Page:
At the LSB F2F Spring 2011, a number of proposals were discussed that related to modularization: the idea of splitting the LSB into multiple pieces, each of which could be targeted by ISVs and/or distributions. These proposals boiled down to two major ideas: exposing our current modules to end users, and a more radical proposal called "Runtime Profiles".
One or both of these proposals will likely become part of LSB 5.0.
After discussion, we've determined that the Runtime Profiles proposal isn't really about modularization itself, and also doesn't have the same impact on the spec. So, it has been given its own page, and isn't tied to any spec release.
LSB, as it is organized today is one monolithic blob from the perspective of the distribution vendor and from the perspective of the ISV/application provider. This leads to potential issues at the end customer, for example if a customer wants to install an application that is LSB compliant or certified, but does not use any graphics components (openGL, Qt, Gtk+, X11 etc.), however it requires the LSB package, the customer must install the LSB as a whole, i.e. openGL, Qt, Gtk+, X11 etc. come along for the ride. While disk space is generally not a concern, the additional footprint of installed software is in various cases a security concern.
The problem also manifests itself from the application provider perspective. Generally it is the goal of the ISV to depend only on as small a set of possible of external software. This allows the ISVs customer to install a minimum set of additional software along with the ISVs application and therefore reduces potential installation and other problems. However, if an ISV wants to advertise/market the application as LSB compliant, the ISV has no choice but to "depend" on all of the LSB, although most of the dependencies will be artificial, from a code perspective.
From a distribution vendor perspective dealing with this problem takes on a different form. First and foremost the distribution vendor has to address customer complaints about the situation outlined above. Secondly, because of the scope of the LSB it is difficult to maintain all the detailed dependencies in a single place due to the size. This may lead to bugs in the distribution.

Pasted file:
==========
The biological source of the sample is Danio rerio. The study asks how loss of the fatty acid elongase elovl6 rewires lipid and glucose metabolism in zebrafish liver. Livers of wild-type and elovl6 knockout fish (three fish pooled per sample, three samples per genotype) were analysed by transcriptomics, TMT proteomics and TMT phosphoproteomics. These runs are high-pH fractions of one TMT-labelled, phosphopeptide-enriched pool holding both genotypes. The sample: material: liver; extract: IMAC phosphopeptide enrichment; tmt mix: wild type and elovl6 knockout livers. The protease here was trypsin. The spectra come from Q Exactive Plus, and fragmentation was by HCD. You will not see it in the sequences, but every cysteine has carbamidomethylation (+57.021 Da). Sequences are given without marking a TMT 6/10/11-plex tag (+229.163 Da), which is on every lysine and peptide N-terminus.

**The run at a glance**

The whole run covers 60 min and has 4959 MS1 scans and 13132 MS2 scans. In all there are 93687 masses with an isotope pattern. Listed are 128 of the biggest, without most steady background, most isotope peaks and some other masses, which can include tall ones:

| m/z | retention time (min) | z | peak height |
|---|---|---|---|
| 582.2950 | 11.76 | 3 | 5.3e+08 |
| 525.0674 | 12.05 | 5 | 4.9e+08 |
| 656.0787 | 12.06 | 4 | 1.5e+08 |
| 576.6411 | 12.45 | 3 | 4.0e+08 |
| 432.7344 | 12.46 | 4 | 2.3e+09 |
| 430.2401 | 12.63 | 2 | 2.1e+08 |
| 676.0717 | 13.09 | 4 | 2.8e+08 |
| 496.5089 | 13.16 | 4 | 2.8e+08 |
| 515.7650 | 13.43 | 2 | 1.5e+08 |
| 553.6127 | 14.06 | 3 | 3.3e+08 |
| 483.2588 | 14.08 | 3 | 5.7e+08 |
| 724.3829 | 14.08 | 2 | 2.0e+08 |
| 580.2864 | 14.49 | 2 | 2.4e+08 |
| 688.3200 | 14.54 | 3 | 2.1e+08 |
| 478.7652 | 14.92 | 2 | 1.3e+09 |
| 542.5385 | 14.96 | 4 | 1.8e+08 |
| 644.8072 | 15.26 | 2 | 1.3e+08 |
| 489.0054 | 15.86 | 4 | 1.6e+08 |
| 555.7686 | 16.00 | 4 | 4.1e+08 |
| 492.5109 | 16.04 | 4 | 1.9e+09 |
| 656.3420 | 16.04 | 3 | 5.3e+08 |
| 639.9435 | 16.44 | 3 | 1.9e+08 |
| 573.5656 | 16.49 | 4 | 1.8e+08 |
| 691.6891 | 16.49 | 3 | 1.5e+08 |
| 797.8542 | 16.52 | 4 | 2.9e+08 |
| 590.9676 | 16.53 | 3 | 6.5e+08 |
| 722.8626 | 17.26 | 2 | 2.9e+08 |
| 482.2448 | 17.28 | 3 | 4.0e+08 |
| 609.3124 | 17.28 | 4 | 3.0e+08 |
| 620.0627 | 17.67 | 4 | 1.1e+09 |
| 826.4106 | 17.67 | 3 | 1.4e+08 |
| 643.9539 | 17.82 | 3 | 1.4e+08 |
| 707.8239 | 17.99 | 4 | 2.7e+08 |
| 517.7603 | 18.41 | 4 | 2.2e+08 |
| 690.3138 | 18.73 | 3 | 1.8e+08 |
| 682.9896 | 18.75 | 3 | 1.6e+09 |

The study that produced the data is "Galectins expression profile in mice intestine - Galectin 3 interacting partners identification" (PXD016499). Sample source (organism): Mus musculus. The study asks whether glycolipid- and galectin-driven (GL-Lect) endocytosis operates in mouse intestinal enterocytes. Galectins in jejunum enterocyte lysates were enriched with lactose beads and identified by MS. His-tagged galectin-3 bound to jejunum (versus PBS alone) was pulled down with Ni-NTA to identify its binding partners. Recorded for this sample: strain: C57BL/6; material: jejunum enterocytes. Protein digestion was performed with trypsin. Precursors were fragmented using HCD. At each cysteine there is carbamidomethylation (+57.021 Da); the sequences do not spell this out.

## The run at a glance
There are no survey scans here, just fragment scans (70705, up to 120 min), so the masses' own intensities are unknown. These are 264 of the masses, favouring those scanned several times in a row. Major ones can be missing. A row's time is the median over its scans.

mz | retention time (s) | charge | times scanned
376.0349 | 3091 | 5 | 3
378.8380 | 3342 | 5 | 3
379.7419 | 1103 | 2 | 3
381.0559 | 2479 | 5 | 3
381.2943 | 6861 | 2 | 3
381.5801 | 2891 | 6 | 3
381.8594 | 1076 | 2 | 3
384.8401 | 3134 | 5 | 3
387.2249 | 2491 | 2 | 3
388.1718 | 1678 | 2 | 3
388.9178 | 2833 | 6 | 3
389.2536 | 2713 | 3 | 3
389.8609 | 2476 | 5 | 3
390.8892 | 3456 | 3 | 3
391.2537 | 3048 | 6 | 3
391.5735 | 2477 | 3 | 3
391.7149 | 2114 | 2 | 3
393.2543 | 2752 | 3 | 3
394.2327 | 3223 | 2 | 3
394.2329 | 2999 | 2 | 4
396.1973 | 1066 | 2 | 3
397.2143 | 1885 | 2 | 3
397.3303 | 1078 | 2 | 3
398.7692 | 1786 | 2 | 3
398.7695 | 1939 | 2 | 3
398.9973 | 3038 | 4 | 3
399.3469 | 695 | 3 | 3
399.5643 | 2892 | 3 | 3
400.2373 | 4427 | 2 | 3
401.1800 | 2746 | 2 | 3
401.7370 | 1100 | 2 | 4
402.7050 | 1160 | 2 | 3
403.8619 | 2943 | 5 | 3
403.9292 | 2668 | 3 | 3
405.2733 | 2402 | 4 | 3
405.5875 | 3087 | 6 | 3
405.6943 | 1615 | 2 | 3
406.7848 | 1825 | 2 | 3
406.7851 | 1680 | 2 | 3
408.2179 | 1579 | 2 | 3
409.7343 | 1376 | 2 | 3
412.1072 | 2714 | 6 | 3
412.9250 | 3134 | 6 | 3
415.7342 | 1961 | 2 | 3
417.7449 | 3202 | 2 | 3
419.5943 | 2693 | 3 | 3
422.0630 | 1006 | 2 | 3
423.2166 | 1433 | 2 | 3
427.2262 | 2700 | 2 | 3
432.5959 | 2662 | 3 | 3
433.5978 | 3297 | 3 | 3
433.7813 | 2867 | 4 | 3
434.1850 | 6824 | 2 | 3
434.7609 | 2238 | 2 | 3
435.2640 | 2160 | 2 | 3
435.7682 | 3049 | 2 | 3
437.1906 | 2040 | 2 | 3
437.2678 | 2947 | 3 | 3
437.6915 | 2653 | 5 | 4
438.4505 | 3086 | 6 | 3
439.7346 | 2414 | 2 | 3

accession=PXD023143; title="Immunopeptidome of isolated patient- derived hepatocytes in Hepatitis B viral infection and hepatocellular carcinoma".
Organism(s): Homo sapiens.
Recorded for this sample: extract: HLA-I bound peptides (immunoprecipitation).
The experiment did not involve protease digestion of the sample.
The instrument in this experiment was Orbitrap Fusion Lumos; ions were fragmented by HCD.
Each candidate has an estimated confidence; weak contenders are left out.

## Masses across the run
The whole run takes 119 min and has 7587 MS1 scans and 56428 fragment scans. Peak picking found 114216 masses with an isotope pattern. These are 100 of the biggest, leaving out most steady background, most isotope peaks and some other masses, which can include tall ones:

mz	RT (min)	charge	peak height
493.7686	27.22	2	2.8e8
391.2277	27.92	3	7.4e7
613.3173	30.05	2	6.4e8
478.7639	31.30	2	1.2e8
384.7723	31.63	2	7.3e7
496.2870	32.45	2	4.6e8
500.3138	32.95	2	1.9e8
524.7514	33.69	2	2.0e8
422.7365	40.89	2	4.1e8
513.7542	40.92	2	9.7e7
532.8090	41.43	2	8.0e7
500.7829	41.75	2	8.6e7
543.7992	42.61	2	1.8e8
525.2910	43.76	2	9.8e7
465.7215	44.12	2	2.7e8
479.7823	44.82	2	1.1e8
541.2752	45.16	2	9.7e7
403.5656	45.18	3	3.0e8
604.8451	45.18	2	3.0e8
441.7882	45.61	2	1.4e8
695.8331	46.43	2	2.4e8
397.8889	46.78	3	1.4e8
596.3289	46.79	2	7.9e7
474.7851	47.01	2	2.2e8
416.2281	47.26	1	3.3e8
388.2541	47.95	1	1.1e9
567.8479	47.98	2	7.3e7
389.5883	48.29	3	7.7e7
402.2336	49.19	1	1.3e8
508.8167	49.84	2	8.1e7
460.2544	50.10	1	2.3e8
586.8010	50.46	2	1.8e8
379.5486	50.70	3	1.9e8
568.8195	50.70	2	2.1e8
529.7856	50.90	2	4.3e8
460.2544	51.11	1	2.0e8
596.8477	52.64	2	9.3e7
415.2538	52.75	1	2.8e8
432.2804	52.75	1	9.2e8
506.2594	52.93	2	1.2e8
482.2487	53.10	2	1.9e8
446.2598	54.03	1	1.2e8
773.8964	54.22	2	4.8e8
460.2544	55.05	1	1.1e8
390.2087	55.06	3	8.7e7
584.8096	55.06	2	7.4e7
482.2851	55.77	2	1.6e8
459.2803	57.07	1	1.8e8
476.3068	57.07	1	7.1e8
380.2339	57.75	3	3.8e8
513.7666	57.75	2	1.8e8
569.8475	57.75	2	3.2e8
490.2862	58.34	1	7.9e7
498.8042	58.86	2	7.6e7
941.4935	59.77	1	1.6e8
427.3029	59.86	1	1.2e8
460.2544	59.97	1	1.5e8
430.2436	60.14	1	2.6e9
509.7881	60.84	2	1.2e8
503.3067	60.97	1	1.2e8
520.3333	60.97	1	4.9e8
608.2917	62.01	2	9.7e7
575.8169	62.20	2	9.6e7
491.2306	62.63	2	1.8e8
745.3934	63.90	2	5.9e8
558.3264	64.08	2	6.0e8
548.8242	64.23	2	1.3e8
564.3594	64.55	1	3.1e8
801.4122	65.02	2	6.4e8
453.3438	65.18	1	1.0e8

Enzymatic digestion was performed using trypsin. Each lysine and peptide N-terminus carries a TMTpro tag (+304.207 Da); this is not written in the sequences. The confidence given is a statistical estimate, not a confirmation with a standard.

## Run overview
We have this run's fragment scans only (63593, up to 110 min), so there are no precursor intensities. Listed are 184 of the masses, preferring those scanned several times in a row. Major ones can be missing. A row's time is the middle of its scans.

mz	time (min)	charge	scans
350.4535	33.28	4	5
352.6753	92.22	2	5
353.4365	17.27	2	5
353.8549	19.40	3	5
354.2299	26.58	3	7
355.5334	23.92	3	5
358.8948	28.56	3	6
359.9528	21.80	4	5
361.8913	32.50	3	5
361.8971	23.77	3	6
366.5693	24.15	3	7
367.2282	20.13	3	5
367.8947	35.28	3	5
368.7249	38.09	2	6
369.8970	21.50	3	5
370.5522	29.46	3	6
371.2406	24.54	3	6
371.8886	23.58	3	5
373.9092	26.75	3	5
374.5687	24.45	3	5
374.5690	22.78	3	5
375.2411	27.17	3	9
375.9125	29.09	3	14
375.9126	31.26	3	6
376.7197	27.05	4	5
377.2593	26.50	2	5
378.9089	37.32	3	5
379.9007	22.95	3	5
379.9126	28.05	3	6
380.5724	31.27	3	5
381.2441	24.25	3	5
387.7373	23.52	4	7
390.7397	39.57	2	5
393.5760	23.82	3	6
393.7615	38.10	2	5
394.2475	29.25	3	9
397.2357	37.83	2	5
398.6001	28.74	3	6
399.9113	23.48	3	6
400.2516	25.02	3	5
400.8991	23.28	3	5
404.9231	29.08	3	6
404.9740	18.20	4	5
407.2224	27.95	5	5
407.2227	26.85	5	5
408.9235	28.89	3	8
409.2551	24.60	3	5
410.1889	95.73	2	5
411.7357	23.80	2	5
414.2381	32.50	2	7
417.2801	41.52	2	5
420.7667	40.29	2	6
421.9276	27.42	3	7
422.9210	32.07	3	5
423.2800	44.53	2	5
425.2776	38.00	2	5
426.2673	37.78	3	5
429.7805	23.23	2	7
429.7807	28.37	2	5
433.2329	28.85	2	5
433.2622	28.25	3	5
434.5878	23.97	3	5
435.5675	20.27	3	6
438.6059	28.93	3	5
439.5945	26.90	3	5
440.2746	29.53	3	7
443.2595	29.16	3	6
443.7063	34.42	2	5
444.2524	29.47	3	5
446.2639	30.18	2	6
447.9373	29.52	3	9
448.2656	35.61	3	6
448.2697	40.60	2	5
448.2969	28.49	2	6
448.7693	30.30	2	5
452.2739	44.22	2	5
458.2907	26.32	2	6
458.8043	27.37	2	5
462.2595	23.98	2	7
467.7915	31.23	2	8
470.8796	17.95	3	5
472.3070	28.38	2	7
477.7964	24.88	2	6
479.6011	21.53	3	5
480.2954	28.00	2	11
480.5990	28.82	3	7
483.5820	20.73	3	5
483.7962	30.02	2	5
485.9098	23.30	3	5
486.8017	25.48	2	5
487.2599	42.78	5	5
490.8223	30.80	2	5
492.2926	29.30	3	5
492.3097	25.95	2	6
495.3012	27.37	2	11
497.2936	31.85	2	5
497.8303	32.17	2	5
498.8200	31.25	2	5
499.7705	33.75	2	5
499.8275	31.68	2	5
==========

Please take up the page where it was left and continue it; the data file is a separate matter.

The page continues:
As the LSB evolves and includes more interfaces and libraries the problem of being a monolithic blob will only be exacerbated.
While externally the LSB is one big monolithic blog, from an internal view the LSB already has a general structure that supports granularity. The so called 'modules' in the LSB could relatively easily be exposed as "components" and "sub-components". Exposing components would allow distribution vendors to create packages along the concept shown in the figure below:
The individual packages have a 1 to 1 relationship to the LSB components and sub-components. In order to certify to the LSB a distribution vendor must provide all components (partial certification is not allowed). Certification tests must be passed etc.
The LSB application checker needs to gain knowledge of the LSB components and provides a list of the components an application depends on at the end of the application check. The application provider can then use this information to specify the appropriate dependencies. This meats the goal of the ISV to keep dependencies small. As long as the application does not need any interfaces outside the LSB the application can claim LSB compliance and can certify to the LSB if desired.
From an end customers perspective the "pulling in too much" problem is now resolved, as the LSB compliant application only depends on the components of the LSB it actually requires and only those components will need to be installed.
For the distribution vendor the increased granularity increases the number of packages that need to be maintained. However, the maintenance as a whole becomes easier as each package is much less complex than the current monolithic lsb package maintained by distribution vendors.
The lsb-release tool must be enhanced to provide information about the components and sub-components that are installed on a system and to provide information about what components and sub-components are available in the LSB.
See the ProjectPlan50 page for the current schedule and status.